House opens at The New Beverly this weekend if you’re in Los Angeles, along with Mystery Team at the Nuart. A good weekend for movies in Hollywood.


Short answer: no. Not until it’s over.

Paul Greengrass’s Green Zone should have an okay showing, and after the two Bourne films both Damon and Greengrass earned a right to have a modest misfire. This has the possibility of being the biggest hit of the lot, as the closest thing to a success on this has to be Charlie Wilson’s War, which $66 Million, or The Kingdom, which did $47 Million. As has been widely reported the current best picture winner The Hurt Locker did $13 Million.

Compare this to Platoon, which did $138 Million, Full Metal Jacket‘s $46 Million in 1987, and Apocalypse Now‘s $78 Million in 1979. Of course you can argue that films like The Wild Bunch, Bonnie and Clyde and many many others that were addressing Vietnam at the time. And to be fair, there have been a number of modern films that have dealt with Iraq and the new world of terrorism. You can see it in the Bourne films – most action films, really – The Dark Knight, Avatar, and the rise of “Torture Porn” horror films like Hostel. Realistically, Hollywood wasn’t making the same sort of direct Vietnam war films at the time, other than The Green Berets.

When Vietnam films really started to gain traction was after it happened, when our involvement was over. Though the politicization of war is nothing new, and at the time of Vietnam there were obviously similar pros and cons against being there. Fiction can – at its best – offer closure along with a sense of the experience. Currently there is no closure and without the draft the fear of being a part of Iraq war, and with the human cost on Americans – especially with Bush’s policy of no photos of the coffins, etc. – compartmentalized, there is a greater sense of isolation of what’s gone on and what’s going on. If Vietnam was a national tragedy, and soured the American sense of being the great heroes of World War II, we are not at a point of complete understanding what Iraq means to America as a nation.

There have been some great films made about it so far, but the reason why The Hurt Locker could conceivably be a masterpiece is that it’s concern for the futility and whatever else that could be said about Iraq is background to the main narrative. And surely some who will come to the film now will respect the film is a masterful action film. But as a viewer, it’s hard to sell the idea of seeing a movie about what’s going without having a point beyond a thesis to be agreed with, and getting preached to by the choir hasn’t gone over that well since Michael Moore ruined that tract with Fahrenheit 9/11. But that was a moment where all good liberals were drawn to a film to get told something they could agree with, and a number of good Conservatives went to hem and haw. But that, like Platoon, was a zeitgeist moment. The Green Zone doesn’t have that.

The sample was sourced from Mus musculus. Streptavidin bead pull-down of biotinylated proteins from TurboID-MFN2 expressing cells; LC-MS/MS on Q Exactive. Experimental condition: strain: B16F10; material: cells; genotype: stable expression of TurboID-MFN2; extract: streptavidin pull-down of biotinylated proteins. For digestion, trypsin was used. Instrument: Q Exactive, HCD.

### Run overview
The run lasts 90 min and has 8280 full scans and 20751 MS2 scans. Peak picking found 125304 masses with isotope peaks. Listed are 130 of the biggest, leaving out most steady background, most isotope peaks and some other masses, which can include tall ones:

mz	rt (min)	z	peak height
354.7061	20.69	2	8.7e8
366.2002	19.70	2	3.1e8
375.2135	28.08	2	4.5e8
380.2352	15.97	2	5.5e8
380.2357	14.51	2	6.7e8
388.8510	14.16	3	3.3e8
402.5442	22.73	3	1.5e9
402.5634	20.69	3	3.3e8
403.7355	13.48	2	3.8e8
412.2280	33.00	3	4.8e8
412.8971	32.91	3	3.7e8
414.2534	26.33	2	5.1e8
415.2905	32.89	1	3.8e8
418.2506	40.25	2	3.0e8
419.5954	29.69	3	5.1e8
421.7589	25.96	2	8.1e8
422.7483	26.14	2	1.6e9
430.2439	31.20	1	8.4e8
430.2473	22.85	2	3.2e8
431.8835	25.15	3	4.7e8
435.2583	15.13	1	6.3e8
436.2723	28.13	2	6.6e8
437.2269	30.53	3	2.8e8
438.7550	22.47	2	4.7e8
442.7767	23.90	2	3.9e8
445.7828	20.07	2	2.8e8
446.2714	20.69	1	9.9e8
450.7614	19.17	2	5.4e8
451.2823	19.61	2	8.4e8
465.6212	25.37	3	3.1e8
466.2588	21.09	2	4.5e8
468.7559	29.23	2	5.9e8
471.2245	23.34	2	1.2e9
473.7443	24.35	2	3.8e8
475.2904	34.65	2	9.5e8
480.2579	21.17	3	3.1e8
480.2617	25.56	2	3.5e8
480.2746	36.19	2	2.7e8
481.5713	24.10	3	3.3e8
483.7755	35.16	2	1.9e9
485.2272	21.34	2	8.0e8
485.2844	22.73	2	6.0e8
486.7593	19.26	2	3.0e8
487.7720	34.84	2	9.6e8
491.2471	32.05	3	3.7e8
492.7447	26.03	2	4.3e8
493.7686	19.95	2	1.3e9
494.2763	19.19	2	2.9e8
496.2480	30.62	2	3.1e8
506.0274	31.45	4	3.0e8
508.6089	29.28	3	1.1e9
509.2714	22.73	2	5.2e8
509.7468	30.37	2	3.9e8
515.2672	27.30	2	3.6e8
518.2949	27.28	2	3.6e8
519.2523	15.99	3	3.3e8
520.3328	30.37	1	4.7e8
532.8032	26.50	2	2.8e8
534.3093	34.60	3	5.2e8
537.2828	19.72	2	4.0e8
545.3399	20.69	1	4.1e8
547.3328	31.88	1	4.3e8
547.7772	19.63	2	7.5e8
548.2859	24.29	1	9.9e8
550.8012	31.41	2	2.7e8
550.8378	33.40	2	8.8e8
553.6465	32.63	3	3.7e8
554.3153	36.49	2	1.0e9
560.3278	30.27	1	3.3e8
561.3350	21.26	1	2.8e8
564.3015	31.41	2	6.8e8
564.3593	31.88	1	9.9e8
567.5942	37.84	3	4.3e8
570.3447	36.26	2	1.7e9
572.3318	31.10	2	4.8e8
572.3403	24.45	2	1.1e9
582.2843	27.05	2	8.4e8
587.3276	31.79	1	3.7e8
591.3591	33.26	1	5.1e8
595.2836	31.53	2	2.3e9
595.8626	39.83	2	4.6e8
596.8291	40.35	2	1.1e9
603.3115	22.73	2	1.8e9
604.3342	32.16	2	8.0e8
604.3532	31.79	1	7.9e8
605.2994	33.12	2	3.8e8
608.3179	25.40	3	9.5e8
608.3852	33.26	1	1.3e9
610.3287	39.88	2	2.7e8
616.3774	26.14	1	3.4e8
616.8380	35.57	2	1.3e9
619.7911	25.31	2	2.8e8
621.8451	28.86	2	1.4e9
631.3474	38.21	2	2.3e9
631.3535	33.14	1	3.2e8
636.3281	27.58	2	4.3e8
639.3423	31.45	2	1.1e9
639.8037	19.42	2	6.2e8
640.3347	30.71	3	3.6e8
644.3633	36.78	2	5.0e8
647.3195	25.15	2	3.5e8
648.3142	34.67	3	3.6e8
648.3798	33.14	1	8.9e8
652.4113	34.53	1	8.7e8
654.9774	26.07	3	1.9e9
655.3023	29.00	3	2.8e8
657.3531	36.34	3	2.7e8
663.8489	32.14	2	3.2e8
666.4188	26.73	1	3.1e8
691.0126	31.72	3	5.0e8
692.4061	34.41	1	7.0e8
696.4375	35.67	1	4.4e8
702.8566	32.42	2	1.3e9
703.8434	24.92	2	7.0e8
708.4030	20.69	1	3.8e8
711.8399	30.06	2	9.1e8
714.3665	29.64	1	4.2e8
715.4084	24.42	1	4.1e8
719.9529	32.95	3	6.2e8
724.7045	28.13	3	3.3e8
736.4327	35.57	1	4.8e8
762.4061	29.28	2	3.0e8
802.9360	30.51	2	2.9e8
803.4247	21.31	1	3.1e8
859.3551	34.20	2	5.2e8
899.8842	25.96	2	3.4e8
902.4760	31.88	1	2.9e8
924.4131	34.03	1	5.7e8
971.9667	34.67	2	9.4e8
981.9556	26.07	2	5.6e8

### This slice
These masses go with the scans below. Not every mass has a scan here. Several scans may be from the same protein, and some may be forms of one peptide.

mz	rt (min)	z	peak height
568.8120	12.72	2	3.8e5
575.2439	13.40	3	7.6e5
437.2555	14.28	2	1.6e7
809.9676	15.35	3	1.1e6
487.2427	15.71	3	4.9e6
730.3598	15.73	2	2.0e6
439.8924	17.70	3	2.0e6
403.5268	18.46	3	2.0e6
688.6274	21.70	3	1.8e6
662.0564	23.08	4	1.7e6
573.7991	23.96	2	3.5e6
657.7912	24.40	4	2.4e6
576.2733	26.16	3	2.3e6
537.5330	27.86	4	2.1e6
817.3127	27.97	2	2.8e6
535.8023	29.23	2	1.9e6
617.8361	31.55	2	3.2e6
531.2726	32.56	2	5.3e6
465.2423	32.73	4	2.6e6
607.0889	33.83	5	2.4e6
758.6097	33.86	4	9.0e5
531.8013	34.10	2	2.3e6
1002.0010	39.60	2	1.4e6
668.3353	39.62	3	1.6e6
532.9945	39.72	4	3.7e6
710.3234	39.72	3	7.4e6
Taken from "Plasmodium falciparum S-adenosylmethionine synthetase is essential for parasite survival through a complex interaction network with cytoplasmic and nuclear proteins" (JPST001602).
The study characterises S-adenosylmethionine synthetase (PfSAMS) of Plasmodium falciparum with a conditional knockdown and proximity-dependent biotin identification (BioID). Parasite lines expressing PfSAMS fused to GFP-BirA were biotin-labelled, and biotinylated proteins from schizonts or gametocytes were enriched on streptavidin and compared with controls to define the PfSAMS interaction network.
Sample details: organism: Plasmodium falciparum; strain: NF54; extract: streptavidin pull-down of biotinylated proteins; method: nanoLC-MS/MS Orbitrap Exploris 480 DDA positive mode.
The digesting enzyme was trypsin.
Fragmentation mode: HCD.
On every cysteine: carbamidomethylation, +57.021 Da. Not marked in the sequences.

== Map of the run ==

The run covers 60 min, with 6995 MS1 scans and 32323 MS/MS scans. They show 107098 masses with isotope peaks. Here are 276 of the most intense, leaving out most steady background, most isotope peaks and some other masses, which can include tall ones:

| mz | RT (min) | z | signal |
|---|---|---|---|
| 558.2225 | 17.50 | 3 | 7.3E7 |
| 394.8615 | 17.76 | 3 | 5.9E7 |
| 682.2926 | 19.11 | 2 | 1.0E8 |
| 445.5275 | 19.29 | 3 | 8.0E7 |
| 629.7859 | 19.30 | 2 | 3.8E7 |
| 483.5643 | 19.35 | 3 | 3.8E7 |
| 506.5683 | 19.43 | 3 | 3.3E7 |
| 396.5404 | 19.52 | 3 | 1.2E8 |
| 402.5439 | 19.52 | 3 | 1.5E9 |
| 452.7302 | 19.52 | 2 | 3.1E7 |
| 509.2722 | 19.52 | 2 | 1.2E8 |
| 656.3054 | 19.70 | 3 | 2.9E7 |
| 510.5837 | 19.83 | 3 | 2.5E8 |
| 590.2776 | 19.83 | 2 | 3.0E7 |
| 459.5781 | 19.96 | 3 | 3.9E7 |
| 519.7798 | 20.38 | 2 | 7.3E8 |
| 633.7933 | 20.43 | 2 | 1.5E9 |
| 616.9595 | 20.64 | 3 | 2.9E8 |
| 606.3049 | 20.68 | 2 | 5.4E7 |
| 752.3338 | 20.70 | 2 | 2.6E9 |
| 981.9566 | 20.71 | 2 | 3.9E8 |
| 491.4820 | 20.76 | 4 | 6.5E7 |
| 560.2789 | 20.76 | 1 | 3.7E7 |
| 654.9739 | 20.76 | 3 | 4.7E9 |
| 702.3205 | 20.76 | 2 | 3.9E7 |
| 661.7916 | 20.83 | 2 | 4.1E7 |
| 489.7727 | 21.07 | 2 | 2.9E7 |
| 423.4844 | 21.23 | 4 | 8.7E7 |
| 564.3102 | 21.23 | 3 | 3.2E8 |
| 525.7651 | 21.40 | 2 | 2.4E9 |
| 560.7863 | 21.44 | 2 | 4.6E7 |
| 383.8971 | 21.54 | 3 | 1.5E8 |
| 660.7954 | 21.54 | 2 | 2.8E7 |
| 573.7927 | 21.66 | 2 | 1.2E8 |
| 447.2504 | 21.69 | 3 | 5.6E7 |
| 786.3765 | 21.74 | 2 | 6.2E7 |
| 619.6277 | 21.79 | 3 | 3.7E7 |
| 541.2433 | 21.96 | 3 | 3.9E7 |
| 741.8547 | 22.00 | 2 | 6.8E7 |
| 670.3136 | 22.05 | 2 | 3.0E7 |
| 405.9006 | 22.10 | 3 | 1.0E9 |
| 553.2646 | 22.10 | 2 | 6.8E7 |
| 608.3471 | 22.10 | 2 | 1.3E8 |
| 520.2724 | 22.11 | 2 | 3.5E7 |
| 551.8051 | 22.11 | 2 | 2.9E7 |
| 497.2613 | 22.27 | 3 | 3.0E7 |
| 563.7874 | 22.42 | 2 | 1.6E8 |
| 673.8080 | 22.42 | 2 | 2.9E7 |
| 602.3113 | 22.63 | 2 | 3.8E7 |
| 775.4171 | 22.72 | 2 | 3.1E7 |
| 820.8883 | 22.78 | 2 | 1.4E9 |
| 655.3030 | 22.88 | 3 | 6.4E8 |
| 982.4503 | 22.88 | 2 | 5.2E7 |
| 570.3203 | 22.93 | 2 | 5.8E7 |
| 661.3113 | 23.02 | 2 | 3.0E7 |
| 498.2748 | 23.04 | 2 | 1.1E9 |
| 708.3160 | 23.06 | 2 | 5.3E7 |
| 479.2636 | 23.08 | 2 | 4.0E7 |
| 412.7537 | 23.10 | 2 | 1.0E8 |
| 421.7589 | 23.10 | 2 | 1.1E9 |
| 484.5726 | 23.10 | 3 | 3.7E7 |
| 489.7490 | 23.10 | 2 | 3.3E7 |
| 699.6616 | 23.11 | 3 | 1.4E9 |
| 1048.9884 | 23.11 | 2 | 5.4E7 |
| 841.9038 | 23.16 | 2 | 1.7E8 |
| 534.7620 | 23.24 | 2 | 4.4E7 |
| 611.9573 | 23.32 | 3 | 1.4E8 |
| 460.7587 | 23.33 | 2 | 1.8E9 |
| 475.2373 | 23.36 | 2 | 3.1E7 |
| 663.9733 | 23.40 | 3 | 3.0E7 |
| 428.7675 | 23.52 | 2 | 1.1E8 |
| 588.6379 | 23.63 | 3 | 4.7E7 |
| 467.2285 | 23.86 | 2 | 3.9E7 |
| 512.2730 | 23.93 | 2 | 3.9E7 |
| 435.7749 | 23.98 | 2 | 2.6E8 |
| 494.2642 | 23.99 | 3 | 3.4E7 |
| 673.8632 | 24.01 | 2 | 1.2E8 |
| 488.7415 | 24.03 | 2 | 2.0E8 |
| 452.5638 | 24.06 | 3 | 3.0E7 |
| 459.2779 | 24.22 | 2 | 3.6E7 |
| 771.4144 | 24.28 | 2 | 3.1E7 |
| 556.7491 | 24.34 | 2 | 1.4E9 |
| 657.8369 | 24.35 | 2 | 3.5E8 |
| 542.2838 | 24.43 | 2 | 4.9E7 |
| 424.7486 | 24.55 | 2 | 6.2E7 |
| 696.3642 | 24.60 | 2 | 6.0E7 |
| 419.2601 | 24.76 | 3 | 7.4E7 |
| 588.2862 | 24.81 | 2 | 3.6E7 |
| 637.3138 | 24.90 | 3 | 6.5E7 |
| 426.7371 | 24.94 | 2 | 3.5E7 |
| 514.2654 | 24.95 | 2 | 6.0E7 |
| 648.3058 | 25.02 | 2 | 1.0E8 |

Alice in Wonderland sure kicked some ass last weekend, and it pulled great weekday numbers as well, so it should be right next to $200 by the end of the weekend. $250 seems to be a likely end point, but unless it exceeds expectations it should be a steady drop with the right quick DVD and Blu-ray release. There’s four wide releases, with Green Zone the biggest. She’s Out of My League looks to be a Apatow clone, and doesn’t seem particularly well marketed. They should have been able to do this one cheap, so there’s that. Remember Me could be a spoiler, and Patterson is like a Vette that way, but probably not. Our Family Wedding suggests that Carlos Mencia may get more film work if this is successful. I hope they paid Forest Whitaker well enough.

1. Alice in Wonderland – $45 Million
2. The Green Zone – $17.3 Million
3. She’s Out of My League - $9.8 Million
4. Remember Me – $9.5 Million
5. Our Family Wedding - $9 Million

I think it’ll be a cluster, and Shutter Island could sneak in there. By friday Shutter Island crosses $100, the third Scorsese to do so (after The Aviator and The Departed).